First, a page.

Six years ago, Brian Keltner was an overweight couch potato, and happy about it. Now, the founder and CEO of Warrior Hearted can’t imagine not being active. What sparked the change might surprise you.
Keltner, a member of California law enforcement for years, found true inspiration in his own son, who was born with special needs. After watching his son struggle daily, Keltner realized that if his son could face such challenges, so could he. Since then, he has set about conquering one athletic feat at a time, with the goal of using his own accomplishments as a platform for raising awareness about children with special needs.
“I started off just walking for 20 minutes, three times a week,” Keltner told ActionHub. “It kind of snowballed from there. The next thing I know I was running a 50k Ultramarathon through the mountains thinking ‘this is completely awesome.’”
On March 22, Keltner ran the 120-mile stretch from Baker, California to Las Vegas, Nevada in under 30 hours. To complete such a run is a tremendous feat in itself, but to Keltner and team Warrior Hearted, this event will be the foundation’s first major media push.
“I’m calling it the Run Warriors Race,” Keltner said. “It will be the first major fundraiser for us. Through social media we are trying to encourage others to join in. They can pick an event that they want to do, whether it be a marathon, or a bike ride, or whatever interests them, and use it to raise money for the foundation.”
Keltner’s desire to raise funds and awareness for special needs children obviously grew from personal experience. “I had encountered lots of problems with my son and the schools,” Keltner said. “We also struggled a lot with insurance companies. After meeting with some other parents, I realized that these problems were widespread.”
One common problem parents encounter is the fight with distributors and insurance companies to acquire wheelchairs and other special equipment. For example, Keltner recounted a story of a family who had ordered a chair for their son. They spent years fighting for the right equipment, and the money to cover it, but when they finally received the chair, two years later, the child had outgrown it. The parents were forced to go back to the companies and resume the fight.
Today, about 14 percent of children are born with special needs, with more added daily through substance abuse or accidents. The needs of these children are extensive, causing about 25 percent of parents to quit their jobs in order to care for their child. “I don’t think people realize how high the need is, but 14 percent is a really large amount,” Keltner said.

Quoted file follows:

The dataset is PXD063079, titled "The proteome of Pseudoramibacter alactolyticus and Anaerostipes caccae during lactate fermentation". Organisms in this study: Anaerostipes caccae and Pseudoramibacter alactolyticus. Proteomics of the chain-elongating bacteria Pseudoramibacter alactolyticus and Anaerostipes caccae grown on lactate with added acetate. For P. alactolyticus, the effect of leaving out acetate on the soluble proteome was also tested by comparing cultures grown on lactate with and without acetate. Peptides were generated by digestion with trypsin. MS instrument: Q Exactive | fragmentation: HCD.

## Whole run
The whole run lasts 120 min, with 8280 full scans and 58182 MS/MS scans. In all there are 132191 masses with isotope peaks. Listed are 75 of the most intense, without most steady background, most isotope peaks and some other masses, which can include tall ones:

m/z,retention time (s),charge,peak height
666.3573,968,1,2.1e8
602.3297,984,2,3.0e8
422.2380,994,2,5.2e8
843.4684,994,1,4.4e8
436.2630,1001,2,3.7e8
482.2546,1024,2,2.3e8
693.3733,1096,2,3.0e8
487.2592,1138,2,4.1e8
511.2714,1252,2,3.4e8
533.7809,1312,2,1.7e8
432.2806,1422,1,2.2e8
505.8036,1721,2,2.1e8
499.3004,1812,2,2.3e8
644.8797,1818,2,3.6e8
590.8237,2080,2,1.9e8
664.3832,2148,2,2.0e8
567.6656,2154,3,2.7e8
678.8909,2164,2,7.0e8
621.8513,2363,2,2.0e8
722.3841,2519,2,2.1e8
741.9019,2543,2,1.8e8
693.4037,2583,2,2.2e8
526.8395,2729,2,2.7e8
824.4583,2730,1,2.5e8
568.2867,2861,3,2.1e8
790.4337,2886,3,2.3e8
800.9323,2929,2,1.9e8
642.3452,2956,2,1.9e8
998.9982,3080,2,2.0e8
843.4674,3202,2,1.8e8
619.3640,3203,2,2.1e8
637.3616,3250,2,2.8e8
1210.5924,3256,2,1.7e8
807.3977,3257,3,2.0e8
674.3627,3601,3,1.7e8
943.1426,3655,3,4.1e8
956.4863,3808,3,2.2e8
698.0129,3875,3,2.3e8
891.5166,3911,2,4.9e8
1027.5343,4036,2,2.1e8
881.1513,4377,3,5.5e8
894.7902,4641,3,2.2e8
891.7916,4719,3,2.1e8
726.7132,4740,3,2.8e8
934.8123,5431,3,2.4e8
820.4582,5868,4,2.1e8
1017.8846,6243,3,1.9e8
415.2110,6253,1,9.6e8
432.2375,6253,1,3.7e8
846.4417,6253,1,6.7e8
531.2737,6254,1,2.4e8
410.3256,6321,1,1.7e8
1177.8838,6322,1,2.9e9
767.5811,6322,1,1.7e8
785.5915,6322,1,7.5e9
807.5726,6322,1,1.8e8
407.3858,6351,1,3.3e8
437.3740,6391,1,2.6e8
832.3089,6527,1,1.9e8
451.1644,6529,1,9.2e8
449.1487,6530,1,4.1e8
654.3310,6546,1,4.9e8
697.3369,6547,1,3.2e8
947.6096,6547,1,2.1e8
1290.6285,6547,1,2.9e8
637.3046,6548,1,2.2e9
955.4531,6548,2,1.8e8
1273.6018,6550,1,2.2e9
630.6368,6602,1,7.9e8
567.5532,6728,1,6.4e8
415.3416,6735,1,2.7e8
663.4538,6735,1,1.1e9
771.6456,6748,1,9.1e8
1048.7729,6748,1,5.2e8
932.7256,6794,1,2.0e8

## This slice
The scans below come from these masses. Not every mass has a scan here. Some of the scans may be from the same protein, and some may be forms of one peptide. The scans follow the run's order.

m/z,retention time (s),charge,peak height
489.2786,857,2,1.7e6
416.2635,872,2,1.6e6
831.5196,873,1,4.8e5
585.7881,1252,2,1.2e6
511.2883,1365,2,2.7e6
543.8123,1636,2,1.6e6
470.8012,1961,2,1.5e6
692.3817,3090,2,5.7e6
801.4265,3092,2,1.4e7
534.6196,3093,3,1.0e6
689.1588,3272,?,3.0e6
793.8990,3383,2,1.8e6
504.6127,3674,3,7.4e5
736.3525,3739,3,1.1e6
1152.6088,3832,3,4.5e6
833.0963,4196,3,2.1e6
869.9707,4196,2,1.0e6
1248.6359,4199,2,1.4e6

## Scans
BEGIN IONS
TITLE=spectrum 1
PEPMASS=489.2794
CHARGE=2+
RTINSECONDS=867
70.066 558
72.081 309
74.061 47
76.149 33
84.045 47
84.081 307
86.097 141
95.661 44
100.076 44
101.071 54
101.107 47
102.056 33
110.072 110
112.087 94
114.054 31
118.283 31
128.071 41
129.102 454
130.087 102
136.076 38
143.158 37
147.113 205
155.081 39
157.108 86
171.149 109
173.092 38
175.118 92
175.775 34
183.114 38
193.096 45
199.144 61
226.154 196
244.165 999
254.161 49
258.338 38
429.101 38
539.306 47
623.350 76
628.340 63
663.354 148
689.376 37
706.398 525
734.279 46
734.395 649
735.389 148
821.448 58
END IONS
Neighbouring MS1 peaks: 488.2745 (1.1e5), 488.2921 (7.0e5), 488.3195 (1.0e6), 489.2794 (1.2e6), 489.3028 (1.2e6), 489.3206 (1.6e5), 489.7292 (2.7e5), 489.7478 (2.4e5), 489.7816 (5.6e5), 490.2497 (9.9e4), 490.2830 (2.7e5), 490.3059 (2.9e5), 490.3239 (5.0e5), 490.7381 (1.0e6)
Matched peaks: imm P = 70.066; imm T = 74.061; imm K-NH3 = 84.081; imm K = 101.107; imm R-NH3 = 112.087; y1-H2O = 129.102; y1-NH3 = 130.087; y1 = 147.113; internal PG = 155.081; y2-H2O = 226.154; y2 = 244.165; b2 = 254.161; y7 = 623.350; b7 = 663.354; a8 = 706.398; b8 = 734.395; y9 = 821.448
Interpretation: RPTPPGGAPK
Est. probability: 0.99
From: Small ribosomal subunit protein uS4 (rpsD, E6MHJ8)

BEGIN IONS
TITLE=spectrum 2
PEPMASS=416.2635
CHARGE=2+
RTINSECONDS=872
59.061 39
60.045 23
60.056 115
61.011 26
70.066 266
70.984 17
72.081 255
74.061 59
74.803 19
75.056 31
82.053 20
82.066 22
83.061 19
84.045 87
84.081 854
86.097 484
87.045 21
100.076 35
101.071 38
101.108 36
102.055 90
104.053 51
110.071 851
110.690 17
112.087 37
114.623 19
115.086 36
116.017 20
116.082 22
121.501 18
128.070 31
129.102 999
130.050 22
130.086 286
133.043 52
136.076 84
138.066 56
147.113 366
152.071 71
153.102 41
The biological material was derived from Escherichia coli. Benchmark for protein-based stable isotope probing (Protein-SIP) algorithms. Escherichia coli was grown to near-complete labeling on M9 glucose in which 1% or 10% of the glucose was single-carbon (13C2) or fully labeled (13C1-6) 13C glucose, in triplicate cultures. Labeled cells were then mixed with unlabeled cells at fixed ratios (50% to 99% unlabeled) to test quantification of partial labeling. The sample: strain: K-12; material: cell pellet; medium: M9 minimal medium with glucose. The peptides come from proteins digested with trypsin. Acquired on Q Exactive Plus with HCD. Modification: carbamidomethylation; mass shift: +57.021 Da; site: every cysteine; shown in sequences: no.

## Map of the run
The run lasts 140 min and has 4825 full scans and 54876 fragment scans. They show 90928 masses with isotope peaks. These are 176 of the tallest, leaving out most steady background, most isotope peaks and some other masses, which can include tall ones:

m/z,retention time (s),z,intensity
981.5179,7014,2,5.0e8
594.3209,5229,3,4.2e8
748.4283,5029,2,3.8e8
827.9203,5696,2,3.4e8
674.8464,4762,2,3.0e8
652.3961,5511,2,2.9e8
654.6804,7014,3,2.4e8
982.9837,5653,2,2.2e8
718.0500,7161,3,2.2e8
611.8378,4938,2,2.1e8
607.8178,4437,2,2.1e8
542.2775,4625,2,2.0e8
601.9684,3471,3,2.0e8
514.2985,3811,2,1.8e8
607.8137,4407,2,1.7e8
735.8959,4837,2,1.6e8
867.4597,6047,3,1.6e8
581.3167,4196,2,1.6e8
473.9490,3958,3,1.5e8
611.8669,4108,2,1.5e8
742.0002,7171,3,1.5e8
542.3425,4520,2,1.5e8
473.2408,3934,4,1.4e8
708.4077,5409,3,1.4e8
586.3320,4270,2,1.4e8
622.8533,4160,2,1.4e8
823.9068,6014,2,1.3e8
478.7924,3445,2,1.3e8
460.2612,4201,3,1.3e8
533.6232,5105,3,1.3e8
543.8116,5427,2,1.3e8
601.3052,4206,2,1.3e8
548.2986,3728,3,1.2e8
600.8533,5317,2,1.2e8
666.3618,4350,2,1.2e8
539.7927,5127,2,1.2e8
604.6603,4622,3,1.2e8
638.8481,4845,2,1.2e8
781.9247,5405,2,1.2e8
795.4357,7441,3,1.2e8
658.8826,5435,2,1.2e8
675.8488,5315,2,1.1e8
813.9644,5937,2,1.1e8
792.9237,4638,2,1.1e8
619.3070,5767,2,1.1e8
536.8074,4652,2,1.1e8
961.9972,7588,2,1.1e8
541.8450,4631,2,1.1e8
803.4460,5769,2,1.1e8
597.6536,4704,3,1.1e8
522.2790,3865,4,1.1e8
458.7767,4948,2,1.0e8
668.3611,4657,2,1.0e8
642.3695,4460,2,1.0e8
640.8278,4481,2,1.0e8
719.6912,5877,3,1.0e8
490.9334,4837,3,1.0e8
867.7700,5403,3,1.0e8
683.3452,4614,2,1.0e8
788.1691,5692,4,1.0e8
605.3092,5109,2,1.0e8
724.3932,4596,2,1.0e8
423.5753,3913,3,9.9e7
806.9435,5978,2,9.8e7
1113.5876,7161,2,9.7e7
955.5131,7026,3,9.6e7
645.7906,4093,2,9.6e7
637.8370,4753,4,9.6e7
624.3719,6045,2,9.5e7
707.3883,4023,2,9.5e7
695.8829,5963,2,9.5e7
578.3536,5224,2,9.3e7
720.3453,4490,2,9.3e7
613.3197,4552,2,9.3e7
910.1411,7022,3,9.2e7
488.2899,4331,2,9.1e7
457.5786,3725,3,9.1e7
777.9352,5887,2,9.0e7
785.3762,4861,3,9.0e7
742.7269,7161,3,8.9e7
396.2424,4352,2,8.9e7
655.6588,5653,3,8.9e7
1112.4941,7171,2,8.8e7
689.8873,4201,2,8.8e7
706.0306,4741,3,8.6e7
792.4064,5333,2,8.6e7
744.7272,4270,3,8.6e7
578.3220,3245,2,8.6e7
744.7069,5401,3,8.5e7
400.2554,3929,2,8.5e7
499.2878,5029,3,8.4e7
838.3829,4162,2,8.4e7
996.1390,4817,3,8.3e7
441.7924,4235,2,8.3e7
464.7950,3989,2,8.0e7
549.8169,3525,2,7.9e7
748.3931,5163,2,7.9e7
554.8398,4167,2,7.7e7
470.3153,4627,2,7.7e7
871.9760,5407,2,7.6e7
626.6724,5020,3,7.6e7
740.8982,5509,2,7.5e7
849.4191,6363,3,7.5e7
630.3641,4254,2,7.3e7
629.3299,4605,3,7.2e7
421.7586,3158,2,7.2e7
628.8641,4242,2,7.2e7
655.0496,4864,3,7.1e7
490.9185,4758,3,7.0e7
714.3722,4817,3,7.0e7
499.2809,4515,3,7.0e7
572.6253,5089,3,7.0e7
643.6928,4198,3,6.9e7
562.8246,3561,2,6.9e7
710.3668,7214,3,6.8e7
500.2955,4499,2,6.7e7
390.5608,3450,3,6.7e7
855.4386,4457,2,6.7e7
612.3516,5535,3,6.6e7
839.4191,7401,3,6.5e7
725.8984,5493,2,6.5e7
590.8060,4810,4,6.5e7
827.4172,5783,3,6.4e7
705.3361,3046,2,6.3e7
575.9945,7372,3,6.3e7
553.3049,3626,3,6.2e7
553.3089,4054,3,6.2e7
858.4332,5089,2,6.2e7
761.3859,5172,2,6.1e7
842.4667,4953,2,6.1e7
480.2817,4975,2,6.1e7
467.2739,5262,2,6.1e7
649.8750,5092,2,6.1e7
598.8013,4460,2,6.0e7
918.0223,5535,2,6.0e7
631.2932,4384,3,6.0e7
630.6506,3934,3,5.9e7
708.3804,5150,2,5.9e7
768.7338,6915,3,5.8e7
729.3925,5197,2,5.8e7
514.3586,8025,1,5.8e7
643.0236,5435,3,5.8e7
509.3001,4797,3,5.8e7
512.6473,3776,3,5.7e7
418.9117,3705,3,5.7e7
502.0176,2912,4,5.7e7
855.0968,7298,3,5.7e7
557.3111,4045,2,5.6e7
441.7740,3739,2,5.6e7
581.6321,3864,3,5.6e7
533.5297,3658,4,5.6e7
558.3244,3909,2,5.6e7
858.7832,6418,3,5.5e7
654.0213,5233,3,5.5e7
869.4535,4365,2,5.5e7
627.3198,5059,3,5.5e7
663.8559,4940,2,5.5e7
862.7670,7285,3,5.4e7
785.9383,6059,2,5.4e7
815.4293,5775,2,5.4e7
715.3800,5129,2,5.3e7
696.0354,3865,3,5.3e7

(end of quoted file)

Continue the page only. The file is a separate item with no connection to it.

“The Warrior Hearted Children’s Foundation has two main goals,” he continued. “The first is to fill the gap between the services offered and what the child needs. The second is to work with the parents to become better advocates for their child, because no one is going to care more about the child well-being.”
Keltner says that he actually first got the idea for the foundation while competing in the North California Ironman, aptly named Vine-man because it takes place in wine country. Throughout the long course, Keltner found himself reflecting on his son’s current lifestyle. He decided that, just like those who push themselves to extreme athletic feats, these special needs children were truly warriors, and he needed to showcase that. “Though they may not be able to participate in some things, they battle every day, their battles are just on a different scale. Their parents fight right along with them, trying to help them learn to be self-sufficient.”
After his run this March, Keltner plans to begin hosing regular events, such as five-kilometer races, a golf event and even a motorcycle run, to continue spreading awareness and raising money for these “warrior” children and their families. “For a long time this subject [of special needs] was taboo,” Keltner said. “Now, there is more understanding thanks to autism and down-syndrome awareness groups. But there are hundreds of birth defects that affect our children every day. Though the vocabulary is changing, I want to continue that. These are great kids who just need a little help. I want to promote them, and get their stories out there.”
Image courtesy Brian Keltner